A new variant of Android malware has been discovered luring users with the promise of free Netflix subscriptions. The malware, dubbed FlixOnline, disguises itself as a legitimate Netflix application.
The fraudulent app lures victims with a promise of two months of premium Netflix subscription for free due to the pandemic. However, in reality, it is the malware-laden app spying and monitoring WhatsApp users.
The Check Point Research team has discovered this wormable mobile malware in the Google Play Store. After installation, the app asks for overlay permissions, along with Battery Optimization Ignore which stops a mobile device from automatically terminating the software to save power.
The malware-laden app can steal WhatsApp conversations data, spread false information, and auto-respond to incoming messages with malicious content through 1 messaging service.
Auto-responses to WhatsApp messages include a message promoting two months of free Netflix with a link. The link redirects the victim to a fake Netflix website that tries to obtain credit card details and credentials.
Moreover, FlixOnline requests notification permissions that give the malware access to notifications linked to WhatsApp communication, along with the ability to dismiss or reply to messages.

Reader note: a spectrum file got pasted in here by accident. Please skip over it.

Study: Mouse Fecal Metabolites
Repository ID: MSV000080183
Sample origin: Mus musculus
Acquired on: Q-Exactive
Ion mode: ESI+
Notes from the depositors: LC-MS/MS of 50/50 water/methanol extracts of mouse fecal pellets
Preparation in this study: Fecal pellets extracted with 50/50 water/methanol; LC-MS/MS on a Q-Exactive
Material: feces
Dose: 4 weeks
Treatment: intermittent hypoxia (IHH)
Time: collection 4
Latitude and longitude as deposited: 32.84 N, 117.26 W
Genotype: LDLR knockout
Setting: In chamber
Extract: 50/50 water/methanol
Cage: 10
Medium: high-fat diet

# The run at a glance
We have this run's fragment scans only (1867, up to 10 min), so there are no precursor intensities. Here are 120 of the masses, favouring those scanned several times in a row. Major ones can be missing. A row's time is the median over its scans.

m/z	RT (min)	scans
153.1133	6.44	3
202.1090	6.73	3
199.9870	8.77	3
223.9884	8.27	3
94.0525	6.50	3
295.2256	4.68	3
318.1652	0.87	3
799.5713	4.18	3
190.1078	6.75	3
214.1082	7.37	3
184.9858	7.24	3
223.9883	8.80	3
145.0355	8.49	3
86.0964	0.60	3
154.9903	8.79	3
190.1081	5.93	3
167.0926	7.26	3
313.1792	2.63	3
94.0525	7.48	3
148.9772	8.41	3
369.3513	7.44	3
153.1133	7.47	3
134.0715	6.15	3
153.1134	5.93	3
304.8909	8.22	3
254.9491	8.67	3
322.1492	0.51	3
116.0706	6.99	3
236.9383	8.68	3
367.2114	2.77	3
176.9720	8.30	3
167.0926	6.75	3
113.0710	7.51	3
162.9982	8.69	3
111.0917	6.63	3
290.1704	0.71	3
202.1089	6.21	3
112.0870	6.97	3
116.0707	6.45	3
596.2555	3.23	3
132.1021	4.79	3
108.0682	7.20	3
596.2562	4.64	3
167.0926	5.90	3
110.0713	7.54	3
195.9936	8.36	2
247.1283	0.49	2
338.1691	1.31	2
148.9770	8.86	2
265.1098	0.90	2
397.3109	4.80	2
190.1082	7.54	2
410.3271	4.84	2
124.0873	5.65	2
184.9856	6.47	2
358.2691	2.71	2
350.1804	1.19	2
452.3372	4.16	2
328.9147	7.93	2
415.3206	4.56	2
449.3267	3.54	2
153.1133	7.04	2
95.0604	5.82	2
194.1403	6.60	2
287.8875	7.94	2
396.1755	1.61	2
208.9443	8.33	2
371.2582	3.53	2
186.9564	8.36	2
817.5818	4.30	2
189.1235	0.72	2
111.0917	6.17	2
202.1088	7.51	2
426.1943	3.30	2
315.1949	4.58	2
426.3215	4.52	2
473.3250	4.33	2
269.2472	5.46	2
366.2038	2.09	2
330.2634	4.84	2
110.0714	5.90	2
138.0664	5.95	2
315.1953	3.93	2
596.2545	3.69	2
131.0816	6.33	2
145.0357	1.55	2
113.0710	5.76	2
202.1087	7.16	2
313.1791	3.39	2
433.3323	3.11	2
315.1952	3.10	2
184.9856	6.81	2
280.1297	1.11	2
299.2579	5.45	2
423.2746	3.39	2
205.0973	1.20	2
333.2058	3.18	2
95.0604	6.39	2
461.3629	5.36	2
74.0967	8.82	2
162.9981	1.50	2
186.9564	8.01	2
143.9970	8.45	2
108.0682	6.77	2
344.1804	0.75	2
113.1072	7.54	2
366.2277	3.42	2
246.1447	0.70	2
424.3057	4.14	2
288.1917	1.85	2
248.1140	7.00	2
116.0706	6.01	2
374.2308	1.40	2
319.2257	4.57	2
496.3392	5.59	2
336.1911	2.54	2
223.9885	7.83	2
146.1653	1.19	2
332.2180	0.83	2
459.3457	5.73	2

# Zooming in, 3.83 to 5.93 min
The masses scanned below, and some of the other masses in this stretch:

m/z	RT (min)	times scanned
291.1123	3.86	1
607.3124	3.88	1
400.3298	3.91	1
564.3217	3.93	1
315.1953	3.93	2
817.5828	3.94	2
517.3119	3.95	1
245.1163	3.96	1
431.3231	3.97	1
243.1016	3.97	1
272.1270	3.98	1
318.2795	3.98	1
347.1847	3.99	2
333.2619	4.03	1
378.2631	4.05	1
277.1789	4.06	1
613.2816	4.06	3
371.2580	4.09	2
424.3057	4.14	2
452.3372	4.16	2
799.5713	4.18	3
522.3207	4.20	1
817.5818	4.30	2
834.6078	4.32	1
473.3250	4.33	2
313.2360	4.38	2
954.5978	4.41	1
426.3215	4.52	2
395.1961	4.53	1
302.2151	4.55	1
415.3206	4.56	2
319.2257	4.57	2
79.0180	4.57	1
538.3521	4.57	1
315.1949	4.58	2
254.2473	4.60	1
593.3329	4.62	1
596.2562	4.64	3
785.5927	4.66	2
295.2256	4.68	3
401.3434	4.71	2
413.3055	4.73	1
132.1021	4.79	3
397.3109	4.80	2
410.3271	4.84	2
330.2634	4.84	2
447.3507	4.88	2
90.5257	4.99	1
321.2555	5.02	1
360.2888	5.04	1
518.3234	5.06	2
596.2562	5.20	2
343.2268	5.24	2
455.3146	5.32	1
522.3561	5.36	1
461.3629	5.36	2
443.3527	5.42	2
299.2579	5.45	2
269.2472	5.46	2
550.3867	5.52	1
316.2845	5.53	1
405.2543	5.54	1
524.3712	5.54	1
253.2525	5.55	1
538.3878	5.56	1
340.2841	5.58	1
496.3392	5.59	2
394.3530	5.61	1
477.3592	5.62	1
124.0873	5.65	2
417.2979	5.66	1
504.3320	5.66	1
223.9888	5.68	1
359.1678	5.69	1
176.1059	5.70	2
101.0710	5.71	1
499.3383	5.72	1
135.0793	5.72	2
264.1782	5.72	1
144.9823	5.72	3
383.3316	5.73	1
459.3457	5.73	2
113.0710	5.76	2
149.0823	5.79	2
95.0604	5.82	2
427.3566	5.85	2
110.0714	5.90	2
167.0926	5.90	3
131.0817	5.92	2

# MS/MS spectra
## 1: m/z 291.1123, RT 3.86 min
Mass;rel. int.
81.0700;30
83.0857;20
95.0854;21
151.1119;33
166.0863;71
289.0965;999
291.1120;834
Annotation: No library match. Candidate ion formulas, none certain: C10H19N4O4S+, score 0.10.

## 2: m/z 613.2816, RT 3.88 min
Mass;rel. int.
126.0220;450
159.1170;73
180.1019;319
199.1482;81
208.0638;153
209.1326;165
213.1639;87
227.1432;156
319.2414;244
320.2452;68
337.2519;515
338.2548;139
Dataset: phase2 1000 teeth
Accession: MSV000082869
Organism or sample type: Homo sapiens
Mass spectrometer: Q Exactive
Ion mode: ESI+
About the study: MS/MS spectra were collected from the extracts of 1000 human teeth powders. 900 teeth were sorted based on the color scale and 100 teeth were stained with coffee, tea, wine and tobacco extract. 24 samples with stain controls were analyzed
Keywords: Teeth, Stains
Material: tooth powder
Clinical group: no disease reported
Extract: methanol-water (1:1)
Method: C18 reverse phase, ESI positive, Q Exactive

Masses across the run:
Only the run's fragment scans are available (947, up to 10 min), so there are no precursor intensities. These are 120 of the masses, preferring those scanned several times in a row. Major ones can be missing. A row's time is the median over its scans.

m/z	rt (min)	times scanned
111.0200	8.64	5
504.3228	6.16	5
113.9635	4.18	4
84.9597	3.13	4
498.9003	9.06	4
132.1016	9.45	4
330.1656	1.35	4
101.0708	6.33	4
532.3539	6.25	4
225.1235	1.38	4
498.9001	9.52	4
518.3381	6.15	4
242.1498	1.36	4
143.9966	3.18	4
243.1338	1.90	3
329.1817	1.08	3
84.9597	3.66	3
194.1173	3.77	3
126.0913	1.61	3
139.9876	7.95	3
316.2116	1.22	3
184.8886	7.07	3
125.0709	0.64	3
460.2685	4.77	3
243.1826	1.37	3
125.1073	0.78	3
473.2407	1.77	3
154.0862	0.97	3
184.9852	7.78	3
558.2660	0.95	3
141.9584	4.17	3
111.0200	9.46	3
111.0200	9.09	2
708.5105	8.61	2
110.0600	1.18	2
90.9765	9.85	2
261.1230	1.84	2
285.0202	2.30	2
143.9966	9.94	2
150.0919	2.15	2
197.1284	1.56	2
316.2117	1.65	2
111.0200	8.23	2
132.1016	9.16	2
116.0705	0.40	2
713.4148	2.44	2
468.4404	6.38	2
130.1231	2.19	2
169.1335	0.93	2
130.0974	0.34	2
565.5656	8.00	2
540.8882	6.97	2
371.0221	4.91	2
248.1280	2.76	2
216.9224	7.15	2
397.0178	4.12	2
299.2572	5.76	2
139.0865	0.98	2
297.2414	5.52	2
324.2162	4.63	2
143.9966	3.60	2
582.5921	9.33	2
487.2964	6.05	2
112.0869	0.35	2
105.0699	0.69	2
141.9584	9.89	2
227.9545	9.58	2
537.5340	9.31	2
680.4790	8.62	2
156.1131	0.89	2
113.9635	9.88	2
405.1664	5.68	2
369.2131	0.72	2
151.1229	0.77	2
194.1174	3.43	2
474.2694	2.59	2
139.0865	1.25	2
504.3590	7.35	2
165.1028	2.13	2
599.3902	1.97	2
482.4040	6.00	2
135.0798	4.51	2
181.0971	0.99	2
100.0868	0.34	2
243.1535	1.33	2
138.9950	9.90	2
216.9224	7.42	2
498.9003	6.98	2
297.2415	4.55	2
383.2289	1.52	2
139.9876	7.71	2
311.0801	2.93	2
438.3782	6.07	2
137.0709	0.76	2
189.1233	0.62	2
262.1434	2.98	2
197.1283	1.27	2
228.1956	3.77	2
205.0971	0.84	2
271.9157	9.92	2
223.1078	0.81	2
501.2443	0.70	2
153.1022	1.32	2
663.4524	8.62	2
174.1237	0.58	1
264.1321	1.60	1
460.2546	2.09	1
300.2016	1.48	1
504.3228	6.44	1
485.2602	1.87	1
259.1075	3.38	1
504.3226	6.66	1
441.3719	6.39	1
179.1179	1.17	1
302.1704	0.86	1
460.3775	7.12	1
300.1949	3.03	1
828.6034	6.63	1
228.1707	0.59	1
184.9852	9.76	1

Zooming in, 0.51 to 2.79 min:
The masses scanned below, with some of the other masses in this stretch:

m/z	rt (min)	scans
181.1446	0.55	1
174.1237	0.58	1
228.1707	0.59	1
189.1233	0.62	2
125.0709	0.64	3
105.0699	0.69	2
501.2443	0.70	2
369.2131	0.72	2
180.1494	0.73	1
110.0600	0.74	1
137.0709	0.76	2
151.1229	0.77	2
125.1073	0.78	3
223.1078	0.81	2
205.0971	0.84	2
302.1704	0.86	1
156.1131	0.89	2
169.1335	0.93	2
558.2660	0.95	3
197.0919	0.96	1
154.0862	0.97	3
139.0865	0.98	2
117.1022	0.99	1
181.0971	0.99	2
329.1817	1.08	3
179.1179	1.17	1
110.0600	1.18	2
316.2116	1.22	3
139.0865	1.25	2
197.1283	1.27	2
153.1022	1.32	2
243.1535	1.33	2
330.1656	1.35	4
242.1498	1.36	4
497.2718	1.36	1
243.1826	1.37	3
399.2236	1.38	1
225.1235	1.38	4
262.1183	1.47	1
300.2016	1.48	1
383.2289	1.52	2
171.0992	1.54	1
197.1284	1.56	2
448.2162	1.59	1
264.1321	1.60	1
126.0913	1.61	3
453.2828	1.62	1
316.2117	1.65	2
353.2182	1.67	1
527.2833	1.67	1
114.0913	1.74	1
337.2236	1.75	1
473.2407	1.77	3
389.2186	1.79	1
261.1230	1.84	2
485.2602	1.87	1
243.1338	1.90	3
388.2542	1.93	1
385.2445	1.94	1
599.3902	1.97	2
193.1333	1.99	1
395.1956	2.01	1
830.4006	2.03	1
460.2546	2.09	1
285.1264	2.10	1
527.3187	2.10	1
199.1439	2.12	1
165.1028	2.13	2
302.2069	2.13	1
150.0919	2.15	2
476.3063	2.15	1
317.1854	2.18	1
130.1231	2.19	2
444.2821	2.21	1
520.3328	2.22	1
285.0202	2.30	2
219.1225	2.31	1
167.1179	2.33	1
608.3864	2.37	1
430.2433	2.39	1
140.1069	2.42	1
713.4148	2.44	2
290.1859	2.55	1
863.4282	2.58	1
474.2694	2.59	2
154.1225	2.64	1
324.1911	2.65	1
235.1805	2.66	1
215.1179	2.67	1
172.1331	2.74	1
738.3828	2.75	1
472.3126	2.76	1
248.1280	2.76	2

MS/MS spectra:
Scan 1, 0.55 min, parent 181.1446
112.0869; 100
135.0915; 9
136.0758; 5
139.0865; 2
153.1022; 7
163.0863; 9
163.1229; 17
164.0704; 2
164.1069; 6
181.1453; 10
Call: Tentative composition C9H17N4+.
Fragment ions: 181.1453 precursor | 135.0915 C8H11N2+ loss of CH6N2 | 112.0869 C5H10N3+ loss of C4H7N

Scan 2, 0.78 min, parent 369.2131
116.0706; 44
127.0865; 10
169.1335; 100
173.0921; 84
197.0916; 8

Along with FlixOnline, there is other malware on the threat landscape disguising as utility apps to fool users.
A week ago, spyware was found pretending to be System Update, which could record audio, take photos, and access WhatsApp messages, among others.
Last month, researchers discovered a Clast82 dropper spreading via malicious apps on the Google Play store.
The prevalence of self-spreading wormable Android malware, such as FlixOnline, underscores the need for users to be extremely careful while opening links and downloading attachments received via WhatsApp. In addition, experts recommend avoiding messages from unknown sources.